Tuesday, July 17, 2012


1946, France, directed by Marcel Blistène (and Jacques Feyder)

Claude Chabrol, in a long interview in Cahiers du cinéma, grouped Macadam together with Duvivier's Panique and Impasse des Deux Anges as three extraordinarily bleak postwar films, made at a time in France's history when -- as he saw it -- one might have expected a rather more hopeful mood to prevail. I'm not sure that his thesis is all that carefully thought-through -- the US produced some pretty downbeat fare during the same period, after all, while France was coming to terms with a terrible national trauma, a theme to which Chabrol returned in several of his films, but he's certainly on the money that these are three films with a frequently grim take on human nature.

Macadam begins with an off-kilter shot that gives an early indication of its skewed world-view -- even an apparently innocuous bit of domestic business becomes imbued with a sense of unease as the camera cants to the side, and such angles proliferate as the film progresses and we're introduced to the residents of a Paris hotel that holds little of the bonhomie of the pre-war tel du Nord.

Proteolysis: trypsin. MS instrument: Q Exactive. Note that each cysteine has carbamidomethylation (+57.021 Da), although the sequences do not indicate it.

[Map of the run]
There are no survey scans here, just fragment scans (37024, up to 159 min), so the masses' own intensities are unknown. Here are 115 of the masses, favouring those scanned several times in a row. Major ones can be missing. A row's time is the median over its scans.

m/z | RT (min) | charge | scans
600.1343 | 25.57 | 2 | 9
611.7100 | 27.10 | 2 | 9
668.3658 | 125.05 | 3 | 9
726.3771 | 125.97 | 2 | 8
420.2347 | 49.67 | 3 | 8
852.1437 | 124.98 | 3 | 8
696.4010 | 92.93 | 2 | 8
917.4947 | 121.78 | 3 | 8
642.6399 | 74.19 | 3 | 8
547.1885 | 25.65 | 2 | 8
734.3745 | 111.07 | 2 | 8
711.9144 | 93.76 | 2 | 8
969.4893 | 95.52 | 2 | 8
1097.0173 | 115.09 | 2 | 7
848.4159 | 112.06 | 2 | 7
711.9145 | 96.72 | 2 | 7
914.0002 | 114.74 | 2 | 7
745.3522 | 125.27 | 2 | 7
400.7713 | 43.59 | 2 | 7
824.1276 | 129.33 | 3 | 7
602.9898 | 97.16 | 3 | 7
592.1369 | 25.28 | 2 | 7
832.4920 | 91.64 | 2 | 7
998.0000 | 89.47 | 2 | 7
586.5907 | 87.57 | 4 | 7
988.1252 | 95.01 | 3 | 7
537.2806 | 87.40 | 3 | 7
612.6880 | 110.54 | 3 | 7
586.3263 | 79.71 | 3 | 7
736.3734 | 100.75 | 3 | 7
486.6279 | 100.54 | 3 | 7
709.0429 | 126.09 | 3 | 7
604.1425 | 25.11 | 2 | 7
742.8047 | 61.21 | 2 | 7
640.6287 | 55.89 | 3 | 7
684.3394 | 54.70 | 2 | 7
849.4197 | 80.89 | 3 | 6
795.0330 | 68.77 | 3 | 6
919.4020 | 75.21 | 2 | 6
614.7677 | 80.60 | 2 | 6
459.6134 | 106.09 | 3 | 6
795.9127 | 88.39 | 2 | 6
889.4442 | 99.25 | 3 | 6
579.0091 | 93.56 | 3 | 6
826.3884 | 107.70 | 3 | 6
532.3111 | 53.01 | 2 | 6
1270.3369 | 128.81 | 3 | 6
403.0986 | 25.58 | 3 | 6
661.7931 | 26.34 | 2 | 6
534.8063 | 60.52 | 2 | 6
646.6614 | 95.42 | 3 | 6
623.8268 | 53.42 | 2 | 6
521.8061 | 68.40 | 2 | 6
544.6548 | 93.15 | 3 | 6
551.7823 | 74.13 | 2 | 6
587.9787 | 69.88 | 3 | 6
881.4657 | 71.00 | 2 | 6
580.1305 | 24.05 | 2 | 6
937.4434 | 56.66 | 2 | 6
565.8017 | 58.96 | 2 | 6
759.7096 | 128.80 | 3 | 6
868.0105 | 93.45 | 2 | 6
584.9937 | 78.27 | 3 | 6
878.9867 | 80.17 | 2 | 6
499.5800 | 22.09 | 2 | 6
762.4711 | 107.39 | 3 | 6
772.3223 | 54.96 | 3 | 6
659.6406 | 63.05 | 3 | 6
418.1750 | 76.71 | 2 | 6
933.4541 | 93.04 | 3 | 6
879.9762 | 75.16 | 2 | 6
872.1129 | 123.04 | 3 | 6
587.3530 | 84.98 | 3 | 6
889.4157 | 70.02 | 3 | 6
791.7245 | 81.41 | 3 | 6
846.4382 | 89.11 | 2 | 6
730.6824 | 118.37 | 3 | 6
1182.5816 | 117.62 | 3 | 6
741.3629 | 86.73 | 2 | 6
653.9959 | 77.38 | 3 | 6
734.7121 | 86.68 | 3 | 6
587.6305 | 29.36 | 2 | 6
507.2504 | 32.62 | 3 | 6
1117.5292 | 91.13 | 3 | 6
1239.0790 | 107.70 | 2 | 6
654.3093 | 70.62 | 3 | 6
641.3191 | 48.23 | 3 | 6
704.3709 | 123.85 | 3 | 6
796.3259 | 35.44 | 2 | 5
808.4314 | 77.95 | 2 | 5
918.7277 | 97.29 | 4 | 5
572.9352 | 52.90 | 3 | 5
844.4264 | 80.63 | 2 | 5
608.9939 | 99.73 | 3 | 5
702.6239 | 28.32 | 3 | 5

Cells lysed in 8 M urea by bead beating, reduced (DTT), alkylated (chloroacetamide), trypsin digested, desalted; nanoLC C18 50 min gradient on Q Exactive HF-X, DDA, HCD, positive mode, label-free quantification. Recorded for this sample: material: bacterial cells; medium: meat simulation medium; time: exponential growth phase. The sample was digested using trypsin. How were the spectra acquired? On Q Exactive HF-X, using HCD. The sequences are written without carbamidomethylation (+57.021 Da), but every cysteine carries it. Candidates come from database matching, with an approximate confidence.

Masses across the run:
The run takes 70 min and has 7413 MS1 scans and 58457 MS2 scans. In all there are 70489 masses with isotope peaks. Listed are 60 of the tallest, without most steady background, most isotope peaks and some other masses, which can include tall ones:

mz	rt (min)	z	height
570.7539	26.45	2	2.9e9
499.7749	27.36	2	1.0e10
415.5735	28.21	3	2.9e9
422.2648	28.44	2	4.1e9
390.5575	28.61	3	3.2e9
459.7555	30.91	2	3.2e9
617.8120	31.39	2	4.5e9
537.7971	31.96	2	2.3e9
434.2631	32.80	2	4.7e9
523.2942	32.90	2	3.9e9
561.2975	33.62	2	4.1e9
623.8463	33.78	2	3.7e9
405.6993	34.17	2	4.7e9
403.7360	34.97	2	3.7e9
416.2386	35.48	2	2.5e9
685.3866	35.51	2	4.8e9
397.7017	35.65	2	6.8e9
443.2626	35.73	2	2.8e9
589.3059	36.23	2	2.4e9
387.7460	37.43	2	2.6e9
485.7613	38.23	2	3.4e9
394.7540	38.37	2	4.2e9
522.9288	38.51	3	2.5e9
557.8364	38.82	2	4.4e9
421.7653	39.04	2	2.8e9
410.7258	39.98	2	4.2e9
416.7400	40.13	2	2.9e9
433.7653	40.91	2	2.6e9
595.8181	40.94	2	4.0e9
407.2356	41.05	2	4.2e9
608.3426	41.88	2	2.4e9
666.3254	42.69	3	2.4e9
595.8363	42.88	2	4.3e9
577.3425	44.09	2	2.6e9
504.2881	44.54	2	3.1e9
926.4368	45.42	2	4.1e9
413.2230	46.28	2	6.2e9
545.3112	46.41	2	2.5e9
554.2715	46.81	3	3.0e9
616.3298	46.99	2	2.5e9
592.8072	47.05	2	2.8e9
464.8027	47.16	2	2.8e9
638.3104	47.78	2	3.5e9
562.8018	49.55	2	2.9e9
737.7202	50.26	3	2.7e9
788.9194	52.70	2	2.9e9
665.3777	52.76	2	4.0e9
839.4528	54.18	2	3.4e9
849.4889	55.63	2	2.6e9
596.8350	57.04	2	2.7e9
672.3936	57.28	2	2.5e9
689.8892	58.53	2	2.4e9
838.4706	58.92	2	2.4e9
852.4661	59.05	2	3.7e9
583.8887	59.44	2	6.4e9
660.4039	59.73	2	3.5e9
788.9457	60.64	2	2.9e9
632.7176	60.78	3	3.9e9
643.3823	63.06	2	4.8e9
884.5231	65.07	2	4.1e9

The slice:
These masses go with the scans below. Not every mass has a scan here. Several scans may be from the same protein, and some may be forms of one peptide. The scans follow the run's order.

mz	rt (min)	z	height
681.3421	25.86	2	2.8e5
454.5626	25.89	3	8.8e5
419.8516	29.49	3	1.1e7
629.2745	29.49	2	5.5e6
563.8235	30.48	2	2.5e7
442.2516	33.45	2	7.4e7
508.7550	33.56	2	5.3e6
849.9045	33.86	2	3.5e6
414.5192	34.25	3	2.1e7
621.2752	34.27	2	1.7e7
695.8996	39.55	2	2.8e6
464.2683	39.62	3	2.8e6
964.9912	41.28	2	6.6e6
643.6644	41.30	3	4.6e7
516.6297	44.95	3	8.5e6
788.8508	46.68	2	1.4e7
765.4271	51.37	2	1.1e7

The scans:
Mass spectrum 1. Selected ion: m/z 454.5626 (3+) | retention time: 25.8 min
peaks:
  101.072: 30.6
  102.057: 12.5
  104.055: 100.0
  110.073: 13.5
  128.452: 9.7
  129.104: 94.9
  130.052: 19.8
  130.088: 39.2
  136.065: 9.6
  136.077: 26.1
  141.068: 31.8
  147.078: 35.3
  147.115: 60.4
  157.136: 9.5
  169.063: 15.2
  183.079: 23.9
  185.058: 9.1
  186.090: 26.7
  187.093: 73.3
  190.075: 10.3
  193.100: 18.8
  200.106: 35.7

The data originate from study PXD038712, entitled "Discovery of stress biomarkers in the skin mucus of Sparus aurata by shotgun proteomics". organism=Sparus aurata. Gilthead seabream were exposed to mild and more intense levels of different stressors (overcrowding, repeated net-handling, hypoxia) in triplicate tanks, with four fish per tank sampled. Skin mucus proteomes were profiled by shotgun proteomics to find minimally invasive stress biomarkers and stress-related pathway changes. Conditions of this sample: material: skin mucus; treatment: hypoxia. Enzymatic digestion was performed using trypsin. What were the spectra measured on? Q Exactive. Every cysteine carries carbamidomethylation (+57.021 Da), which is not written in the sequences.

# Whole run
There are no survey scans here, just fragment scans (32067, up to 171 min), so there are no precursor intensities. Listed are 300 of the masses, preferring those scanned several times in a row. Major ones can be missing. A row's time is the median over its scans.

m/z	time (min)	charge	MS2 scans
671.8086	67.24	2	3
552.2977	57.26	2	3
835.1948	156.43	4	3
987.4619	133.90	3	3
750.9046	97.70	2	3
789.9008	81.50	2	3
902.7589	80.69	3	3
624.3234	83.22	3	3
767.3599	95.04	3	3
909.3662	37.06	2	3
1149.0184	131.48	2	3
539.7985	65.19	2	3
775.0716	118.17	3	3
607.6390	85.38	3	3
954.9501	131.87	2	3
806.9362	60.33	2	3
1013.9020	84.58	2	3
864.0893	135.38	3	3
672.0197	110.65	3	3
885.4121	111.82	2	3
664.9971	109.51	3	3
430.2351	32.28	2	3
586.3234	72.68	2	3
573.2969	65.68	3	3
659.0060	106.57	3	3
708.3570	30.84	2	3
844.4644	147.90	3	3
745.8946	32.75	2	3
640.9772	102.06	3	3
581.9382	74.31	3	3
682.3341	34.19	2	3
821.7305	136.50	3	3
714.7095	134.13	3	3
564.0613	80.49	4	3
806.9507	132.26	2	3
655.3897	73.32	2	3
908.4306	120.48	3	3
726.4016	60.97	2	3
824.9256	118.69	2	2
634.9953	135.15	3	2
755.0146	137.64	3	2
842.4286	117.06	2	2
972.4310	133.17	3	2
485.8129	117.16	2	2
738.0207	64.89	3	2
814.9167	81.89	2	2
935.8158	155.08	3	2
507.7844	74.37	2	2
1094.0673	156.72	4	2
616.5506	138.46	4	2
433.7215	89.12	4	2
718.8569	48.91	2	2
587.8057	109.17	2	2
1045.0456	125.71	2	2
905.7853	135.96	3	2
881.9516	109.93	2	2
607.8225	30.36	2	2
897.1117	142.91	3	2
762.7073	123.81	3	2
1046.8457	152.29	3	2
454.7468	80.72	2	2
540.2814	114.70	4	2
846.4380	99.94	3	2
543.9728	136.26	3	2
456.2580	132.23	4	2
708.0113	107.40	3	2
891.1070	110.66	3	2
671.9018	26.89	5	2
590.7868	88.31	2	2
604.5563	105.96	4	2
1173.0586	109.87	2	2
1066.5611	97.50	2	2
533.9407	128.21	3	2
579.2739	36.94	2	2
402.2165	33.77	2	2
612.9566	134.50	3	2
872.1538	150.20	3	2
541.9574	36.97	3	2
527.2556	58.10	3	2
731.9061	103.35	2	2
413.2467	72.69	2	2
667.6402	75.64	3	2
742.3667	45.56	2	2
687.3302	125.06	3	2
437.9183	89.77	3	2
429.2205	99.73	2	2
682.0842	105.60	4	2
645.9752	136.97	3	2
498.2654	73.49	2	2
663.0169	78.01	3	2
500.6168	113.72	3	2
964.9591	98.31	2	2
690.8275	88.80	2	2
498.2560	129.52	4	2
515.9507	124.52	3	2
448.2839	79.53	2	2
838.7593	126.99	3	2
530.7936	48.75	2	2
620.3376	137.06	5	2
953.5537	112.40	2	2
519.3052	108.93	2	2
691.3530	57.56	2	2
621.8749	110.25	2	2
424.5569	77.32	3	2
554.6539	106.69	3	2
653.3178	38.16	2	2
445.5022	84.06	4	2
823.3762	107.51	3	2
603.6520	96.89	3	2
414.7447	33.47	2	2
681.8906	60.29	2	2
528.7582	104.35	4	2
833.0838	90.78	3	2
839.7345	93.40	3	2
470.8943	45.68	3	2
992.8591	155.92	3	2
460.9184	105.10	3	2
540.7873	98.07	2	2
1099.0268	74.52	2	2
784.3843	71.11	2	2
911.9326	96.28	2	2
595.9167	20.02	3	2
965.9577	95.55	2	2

Françoise Rosay was never averse to playing less than sympathetic characters, though her turn as the hotel proprietor here is as jaundiced as they come, a woman who uses all of her wiles to survive, and who blithely uses her own daughter as a servant (where Arletty might have made such a survivor sympathetic, Rosay makes no attempt to paper over the flaws). There's a scene where the younger woman unexpectedly expresses affection for her mother that carries a deep frisson, as though we're privy to the moment when the daughter's Stockholm syndrome reaches its apogee, and the finale scene suggests that the apple has indeed stayed pretty close to the tree.

Rosay's character has no monopoly on misbehaviour -- when Paul Meurisse shows up with a briefcase in hand and asks Rosay to keep an eye on it, it doesn't take a genius to deduce that he may be up to no good. Meurisse played some light-hearted parts during his career, but it's the men from the darker side that stick in the memory -- the casual killer from this film, the sadist from Clouzot's Les Diaboliques, or the melancholy safe-cracker in Impasse des Deux Anges.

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Boston, Massachusetts, United States